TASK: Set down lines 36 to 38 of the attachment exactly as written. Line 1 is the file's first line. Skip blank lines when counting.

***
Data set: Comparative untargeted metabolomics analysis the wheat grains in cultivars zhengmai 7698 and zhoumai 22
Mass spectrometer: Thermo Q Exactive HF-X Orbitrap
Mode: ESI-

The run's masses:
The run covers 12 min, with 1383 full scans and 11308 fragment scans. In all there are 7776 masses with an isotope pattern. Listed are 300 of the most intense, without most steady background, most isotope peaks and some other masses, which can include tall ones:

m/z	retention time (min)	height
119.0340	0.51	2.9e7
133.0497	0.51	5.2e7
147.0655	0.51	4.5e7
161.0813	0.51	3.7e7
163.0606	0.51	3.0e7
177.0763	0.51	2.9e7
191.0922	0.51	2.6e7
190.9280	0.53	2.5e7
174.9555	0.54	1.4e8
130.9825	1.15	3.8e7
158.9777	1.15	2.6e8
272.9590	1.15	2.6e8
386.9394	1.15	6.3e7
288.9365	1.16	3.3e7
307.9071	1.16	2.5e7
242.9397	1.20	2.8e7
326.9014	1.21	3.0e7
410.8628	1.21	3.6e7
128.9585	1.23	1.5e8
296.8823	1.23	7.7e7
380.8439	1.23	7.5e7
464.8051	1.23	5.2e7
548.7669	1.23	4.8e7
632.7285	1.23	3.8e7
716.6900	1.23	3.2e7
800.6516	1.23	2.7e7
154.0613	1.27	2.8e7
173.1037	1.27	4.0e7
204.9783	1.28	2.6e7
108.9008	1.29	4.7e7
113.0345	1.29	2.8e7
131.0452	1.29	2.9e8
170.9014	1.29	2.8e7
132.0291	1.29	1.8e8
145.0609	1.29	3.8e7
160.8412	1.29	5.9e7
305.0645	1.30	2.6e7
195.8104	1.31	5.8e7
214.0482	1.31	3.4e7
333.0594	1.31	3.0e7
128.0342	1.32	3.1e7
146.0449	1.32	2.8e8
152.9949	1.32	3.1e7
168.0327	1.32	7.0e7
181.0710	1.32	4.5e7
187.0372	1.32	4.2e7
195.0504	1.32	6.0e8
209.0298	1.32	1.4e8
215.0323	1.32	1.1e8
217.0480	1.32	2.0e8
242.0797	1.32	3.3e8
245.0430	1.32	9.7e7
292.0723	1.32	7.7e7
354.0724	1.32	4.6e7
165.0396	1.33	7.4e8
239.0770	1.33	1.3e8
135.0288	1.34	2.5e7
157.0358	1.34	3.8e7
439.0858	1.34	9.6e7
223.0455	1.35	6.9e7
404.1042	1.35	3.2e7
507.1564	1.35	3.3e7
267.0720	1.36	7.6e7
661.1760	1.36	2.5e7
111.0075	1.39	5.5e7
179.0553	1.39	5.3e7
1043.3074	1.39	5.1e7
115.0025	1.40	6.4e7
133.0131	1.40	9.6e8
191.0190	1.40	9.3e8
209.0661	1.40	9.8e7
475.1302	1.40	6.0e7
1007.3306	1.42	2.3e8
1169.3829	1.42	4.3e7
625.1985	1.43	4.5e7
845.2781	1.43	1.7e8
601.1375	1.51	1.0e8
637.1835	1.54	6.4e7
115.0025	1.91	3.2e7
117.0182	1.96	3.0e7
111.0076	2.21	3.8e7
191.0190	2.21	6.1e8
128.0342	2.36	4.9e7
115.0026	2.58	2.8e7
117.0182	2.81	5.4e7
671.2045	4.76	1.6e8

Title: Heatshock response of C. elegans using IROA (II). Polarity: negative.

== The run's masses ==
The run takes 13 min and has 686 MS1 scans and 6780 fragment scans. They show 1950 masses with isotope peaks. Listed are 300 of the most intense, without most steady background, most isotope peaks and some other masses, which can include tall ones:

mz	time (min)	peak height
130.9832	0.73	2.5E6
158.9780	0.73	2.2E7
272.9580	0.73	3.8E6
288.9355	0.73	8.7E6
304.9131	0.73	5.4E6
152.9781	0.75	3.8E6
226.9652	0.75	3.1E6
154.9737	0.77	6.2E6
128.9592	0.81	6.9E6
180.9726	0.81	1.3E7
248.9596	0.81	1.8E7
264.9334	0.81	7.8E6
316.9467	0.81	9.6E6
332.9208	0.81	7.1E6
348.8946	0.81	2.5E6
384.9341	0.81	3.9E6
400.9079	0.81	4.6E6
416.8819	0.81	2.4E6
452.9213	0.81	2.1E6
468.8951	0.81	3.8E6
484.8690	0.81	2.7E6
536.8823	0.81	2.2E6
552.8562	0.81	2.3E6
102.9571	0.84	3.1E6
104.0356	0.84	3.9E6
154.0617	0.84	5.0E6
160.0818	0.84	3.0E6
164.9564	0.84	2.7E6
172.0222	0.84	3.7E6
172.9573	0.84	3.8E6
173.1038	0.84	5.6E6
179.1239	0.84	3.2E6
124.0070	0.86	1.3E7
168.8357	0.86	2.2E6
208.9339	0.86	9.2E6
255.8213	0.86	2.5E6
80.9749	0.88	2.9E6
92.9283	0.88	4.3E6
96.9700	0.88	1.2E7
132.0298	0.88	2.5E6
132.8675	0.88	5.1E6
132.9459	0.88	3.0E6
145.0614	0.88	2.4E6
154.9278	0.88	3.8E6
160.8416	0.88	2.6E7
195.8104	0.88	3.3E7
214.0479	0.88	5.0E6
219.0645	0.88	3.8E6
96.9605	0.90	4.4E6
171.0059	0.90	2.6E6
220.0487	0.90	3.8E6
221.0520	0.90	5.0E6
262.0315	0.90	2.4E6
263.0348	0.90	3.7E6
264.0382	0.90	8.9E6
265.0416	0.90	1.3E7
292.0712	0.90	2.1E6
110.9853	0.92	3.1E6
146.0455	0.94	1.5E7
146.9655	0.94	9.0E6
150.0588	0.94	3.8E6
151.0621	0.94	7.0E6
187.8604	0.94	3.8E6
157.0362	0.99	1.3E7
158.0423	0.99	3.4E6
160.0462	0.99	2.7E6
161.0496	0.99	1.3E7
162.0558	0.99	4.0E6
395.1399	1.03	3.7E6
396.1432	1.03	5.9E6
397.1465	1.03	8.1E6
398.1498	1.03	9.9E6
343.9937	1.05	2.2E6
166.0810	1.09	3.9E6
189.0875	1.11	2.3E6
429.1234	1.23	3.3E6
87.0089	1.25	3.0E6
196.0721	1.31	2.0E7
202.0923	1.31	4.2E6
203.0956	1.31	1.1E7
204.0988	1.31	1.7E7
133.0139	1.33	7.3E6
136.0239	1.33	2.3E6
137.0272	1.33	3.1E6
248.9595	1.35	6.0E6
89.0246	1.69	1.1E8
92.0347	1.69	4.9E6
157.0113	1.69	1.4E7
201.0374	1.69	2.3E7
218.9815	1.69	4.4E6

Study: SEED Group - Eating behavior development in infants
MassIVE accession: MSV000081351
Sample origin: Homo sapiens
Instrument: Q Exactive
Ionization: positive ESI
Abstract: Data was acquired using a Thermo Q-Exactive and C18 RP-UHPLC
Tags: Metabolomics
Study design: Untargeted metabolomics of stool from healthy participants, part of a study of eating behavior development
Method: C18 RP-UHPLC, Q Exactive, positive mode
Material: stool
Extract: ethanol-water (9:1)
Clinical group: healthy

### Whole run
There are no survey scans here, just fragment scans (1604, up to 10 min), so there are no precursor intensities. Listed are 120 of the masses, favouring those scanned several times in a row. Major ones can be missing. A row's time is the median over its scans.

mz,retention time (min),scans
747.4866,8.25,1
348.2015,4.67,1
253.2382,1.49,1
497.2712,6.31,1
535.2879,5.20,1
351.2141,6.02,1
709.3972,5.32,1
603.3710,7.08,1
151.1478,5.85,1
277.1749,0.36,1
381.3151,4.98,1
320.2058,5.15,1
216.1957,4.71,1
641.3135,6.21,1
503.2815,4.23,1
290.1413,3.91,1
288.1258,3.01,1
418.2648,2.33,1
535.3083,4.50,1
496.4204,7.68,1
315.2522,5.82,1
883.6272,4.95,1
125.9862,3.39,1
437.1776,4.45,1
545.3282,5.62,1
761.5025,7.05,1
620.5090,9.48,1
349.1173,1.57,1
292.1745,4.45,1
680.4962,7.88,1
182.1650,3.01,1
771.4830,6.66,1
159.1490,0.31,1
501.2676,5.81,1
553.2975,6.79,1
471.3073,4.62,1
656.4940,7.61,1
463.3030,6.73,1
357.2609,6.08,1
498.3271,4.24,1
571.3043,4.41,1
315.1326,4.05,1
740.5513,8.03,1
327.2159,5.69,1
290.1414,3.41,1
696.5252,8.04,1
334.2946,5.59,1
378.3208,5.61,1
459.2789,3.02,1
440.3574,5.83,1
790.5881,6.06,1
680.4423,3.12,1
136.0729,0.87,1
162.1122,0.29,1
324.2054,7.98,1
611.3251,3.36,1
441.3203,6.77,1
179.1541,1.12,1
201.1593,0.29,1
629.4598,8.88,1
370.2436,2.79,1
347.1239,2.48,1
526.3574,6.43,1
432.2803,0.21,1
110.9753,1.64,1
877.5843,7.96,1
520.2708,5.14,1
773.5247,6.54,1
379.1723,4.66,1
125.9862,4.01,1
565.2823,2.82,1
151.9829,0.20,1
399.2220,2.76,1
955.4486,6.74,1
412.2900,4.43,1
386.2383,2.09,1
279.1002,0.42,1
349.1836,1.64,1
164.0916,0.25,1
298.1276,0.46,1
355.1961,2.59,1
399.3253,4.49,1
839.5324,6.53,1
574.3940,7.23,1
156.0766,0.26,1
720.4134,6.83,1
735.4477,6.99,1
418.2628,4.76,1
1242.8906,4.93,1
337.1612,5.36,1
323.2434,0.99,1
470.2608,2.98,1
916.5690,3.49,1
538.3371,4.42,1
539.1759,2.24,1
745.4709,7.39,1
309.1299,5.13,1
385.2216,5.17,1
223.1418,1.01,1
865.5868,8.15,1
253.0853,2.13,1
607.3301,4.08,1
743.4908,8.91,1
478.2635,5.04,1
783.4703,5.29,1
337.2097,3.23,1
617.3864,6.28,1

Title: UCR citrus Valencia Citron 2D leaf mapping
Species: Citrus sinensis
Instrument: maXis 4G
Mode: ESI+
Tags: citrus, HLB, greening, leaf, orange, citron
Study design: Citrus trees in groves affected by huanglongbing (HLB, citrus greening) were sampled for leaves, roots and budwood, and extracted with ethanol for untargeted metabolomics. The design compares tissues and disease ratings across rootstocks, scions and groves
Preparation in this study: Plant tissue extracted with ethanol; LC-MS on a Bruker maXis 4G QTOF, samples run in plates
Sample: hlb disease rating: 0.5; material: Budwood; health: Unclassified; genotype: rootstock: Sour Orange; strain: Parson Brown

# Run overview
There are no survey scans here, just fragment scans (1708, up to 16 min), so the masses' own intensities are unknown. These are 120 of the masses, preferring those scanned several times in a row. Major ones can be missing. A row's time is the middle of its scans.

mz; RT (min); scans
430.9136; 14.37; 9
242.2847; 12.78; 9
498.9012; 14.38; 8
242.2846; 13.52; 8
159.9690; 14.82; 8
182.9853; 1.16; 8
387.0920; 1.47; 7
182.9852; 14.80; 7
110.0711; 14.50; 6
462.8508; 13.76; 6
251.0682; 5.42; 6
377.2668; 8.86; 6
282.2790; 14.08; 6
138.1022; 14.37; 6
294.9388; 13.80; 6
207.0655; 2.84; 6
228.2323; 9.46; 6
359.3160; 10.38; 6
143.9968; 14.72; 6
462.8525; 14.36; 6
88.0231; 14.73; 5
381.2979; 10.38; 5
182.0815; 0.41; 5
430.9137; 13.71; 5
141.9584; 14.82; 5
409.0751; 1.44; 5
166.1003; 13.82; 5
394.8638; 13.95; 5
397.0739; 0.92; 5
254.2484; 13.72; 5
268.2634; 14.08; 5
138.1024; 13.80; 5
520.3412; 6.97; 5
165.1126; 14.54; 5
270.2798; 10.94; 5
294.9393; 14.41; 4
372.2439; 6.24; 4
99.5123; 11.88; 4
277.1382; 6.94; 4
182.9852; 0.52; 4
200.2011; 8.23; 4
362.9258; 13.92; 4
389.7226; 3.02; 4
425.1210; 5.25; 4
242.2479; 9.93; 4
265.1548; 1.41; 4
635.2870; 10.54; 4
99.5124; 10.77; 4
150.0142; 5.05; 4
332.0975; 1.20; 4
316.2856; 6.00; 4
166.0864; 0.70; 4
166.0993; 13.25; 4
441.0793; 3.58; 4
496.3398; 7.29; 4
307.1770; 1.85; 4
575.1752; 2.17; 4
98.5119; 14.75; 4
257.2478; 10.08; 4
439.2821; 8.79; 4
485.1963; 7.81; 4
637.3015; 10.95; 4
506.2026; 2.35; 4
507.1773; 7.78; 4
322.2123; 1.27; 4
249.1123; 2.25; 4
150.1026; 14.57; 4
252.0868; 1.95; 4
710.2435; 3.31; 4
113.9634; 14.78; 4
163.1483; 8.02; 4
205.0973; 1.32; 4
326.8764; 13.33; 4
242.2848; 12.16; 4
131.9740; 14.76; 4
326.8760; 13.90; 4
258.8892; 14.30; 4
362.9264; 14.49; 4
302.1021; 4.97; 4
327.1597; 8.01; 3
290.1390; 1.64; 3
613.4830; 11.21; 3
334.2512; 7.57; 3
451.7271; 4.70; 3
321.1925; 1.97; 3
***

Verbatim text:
108.9008	1.29	4.7e7
113.0345	1.29	2.8e7
131.0452	1.29	2.9e8